needs, estimated at around USD 6.3 trillion per year during this period.4 The challenge will be how to finance needs of this scale.
Clearly, financial markets can help to meet this goal, by increasing the capital channeled to these projects. In particular, with financing requirements significantly exceeding the resources available through the banking and corporate sectors, the need for a major role of bond markets is underlined. In this context, although not unilaterally, but rather in coordination with other authorities and stakeholders, central banks have a role to play. Green finance has grown substantially in recent years, but there certainly is ample potential for further development as significant gaps vis-à-vis the resources required for the fulfillment of international commitments on the matter remain. With this purpose in mind, a number of actions and strategies can be harnessed.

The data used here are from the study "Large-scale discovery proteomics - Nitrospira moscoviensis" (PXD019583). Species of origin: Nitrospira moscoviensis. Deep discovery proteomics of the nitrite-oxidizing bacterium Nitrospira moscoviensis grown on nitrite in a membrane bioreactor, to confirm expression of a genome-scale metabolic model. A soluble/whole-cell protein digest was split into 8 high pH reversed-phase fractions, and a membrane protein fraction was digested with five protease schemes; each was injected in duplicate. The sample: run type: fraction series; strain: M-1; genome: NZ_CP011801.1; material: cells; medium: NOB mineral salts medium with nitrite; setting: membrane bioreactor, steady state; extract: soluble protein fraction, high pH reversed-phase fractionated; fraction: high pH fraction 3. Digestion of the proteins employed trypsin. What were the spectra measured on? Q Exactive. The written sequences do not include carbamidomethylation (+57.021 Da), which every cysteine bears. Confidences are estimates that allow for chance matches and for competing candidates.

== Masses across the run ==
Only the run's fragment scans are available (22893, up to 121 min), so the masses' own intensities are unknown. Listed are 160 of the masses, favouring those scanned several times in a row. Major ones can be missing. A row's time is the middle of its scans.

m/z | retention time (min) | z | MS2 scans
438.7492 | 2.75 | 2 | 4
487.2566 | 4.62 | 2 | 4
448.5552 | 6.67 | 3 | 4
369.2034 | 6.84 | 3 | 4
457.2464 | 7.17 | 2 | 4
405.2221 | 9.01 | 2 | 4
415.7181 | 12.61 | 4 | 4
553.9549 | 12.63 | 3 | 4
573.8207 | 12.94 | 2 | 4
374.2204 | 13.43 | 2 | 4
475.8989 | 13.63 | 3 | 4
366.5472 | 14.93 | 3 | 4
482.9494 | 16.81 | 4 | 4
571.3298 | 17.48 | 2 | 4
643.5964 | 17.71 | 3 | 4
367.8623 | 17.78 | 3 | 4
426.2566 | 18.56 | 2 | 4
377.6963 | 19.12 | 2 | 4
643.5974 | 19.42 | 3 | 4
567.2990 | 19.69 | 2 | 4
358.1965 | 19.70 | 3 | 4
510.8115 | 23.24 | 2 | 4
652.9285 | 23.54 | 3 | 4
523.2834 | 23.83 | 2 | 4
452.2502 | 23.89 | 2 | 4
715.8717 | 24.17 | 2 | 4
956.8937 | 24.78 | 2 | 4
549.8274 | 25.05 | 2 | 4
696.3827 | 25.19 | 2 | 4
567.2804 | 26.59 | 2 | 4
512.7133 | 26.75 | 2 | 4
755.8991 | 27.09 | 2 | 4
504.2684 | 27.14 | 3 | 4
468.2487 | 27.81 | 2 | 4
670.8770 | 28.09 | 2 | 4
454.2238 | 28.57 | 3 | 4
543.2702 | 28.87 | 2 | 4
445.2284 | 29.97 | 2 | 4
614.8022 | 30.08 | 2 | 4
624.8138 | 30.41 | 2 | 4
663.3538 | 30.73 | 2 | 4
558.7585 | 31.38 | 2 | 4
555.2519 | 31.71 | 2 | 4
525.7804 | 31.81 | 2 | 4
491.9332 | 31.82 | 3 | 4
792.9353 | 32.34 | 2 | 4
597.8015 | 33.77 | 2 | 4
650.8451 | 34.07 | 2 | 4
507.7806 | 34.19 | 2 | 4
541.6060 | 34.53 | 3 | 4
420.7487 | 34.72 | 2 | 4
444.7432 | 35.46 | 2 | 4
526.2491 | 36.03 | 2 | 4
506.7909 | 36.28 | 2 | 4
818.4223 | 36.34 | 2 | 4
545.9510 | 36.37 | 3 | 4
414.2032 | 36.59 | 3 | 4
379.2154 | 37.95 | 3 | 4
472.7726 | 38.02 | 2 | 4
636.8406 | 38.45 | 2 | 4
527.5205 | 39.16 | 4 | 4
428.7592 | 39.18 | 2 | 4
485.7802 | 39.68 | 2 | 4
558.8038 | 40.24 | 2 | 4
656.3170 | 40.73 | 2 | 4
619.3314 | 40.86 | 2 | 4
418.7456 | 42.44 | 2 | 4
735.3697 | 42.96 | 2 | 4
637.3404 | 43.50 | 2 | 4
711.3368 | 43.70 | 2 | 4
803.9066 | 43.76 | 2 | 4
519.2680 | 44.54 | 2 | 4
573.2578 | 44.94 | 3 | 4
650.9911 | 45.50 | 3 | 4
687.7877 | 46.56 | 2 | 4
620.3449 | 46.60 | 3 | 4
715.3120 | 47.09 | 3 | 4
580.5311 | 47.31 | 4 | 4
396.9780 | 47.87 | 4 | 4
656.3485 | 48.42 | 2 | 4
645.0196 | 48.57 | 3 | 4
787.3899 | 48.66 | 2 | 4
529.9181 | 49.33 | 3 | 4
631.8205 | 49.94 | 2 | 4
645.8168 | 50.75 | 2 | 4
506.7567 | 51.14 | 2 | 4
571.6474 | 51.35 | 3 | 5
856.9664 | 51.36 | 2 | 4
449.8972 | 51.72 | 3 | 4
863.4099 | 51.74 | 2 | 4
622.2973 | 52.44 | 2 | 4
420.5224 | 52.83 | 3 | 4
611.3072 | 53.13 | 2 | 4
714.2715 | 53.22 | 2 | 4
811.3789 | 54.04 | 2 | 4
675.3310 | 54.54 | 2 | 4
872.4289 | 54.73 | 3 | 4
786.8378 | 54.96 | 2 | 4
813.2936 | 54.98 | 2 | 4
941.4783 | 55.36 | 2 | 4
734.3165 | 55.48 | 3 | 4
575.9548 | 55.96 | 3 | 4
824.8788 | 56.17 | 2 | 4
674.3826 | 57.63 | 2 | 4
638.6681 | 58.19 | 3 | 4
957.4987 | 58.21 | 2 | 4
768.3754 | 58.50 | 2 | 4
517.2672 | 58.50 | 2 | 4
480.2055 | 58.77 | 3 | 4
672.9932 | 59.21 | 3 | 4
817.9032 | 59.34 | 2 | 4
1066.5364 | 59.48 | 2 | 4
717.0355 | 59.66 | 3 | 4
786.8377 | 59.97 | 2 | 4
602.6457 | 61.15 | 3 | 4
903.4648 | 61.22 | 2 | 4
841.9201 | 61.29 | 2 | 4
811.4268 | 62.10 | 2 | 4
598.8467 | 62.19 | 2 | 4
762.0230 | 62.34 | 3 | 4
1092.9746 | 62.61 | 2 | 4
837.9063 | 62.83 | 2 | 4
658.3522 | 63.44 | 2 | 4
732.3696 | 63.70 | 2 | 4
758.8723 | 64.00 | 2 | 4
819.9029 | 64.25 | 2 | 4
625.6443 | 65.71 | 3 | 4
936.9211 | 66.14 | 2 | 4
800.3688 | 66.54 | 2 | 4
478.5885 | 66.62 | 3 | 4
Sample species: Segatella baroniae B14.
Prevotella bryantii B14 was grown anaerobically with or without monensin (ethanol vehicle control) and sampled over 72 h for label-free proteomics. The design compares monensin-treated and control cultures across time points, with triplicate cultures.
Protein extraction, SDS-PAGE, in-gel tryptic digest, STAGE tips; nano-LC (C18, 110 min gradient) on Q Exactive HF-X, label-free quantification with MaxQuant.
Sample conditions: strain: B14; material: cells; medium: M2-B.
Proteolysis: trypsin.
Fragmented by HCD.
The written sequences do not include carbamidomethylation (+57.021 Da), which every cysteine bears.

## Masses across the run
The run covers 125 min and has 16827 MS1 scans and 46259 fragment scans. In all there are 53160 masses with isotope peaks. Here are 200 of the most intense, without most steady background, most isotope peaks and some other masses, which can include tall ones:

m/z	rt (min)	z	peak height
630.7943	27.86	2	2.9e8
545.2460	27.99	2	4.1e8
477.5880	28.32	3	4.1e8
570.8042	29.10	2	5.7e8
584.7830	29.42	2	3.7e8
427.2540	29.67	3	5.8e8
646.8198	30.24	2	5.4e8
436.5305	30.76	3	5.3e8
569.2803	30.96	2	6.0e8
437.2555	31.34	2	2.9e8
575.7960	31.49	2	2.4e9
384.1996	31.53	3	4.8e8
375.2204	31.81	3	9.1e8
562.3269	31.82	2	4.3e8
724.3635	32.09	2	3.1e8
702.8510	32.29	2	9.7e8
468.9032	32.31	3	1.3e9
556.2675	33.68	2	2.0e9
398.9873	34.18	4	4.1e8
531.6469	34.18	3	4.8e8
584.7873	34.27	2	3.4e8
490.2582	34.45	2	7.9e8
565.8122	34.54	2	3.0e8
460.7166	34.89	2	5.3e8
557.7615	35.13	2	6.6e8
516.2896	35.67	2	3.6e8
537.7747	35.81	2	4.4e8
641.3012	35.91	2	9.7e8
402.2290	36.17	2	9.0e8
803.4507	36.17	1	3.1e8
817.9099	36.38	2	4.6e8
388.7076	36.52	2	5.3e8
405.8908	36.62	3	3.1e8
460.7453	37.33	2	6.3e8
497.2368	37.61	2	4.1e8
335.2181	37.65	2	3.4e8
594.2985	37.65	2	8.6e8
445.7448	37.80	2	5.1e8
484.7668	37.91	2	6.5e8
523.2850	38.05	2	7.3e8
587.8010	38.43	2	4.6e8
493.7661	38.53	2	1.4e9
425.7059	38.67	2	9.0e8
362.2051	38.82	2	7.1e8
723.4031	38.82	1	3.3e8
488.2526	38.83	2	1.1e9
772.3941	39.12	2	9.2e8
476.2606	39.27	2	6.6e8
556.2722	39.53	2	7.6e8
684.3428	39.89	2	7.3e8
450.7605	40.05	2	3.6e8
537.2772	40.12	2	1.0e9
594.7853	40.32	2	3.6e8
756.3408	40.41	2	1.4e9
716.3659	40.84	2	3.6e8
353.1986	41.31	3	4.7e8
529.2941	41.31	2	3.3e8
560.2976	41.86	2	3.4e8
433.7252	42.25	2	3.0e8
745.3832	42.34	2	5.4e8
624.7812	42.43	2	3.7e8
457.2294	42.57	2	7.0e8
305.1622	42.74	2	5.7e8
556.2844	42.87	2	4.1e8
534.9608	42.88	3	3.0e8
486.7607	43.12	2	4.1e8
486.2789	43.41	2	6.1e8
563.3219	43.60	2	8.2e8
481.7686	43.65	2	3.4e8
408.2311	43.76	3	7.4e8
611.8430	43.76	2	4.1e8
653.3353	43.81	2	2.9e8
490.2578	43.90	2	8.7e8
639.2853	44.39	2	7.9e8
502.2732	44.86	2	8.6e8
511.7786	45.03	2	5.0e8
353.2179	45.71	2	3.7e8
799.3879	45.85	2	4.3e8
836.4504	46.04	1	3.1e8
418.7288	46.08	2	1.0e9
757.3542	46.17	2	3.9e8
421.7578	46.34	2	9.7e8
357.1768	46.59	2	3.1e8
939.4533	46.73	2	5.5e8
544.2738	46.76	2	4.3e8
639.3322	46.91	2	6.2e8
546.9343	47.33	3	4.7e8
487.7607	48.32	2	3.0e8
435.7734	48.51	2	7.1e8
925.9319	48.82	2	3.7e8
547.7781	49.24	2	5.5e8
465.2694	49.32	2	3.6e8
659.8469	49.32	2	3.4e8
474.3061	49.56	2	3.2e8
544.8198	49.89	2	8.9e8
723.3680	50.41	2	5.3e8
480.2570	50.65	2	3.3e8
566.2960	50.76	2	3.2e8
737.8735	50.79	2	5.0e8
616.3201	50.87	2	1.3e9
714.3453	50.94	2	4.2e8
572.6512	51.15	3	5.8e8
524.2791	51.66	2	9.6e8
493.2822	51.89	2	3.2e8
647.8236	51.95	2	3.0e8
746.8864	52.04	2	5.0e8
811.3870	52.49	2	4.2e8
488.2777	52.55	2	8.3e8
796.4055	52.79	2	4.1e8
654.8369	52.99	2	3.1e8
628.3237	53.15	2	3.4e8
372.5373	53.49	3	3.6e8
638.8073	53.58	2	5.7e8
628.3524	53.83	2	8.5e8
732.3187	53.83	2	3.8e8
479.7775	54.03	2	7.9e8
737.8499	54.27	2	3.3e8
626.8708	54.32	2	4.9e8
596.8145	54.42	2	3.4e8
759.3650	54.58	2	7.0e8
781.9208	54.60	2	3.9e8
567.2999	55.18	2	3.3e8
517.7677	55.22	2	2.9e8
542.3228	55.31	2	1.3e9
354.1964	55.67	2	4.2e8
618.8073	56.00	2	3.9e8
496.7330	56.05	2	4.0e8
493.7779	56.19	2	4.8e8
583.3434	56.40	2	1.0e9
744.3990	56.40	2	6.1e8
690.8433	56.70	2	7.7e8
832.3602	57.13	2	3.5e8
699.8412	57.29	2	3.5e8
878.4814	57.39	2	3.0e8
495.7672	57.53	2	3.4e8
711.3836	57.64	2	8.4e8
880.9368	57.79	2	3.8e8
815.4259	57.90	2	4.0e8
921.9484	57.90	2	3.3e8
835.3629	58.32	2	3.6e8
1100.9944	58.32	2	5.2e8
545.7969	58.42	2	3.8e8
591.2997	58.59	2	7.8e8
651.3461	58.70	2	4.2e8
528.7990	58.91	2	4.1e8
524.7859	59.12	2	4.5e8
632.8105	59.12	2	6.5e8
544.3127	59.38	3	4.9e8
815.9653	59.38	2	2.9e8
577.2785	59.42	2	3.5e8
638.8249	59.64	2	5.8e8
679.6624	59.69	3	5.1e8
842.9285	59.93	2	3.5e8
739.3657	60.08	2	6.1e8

Among these, it is worthwhile noting that notwithstanding the significant progress achieved over the last years in terms of the definition, standards and best practices in relation to green activities and finance, additional efforts in this direction are needed, with particular attention towards their improved adoption, compliance and monitoring. Naturally, more transparency and clarity regarding the projects that are being financed, as well as the associated risks, would result in increased confidence and, thereby, interest from the broad investor community. Importantly, this would also help overcome important barriers for institutional investors who, owing to their more strict criteria and requirements, may have been impeded to resort to this type of instruments due to insufficient visibility of the projects and activities to which
4 See Organisation for Economic Co-operation and Development (2017): "Investing in Climate, Investing in Growth", May.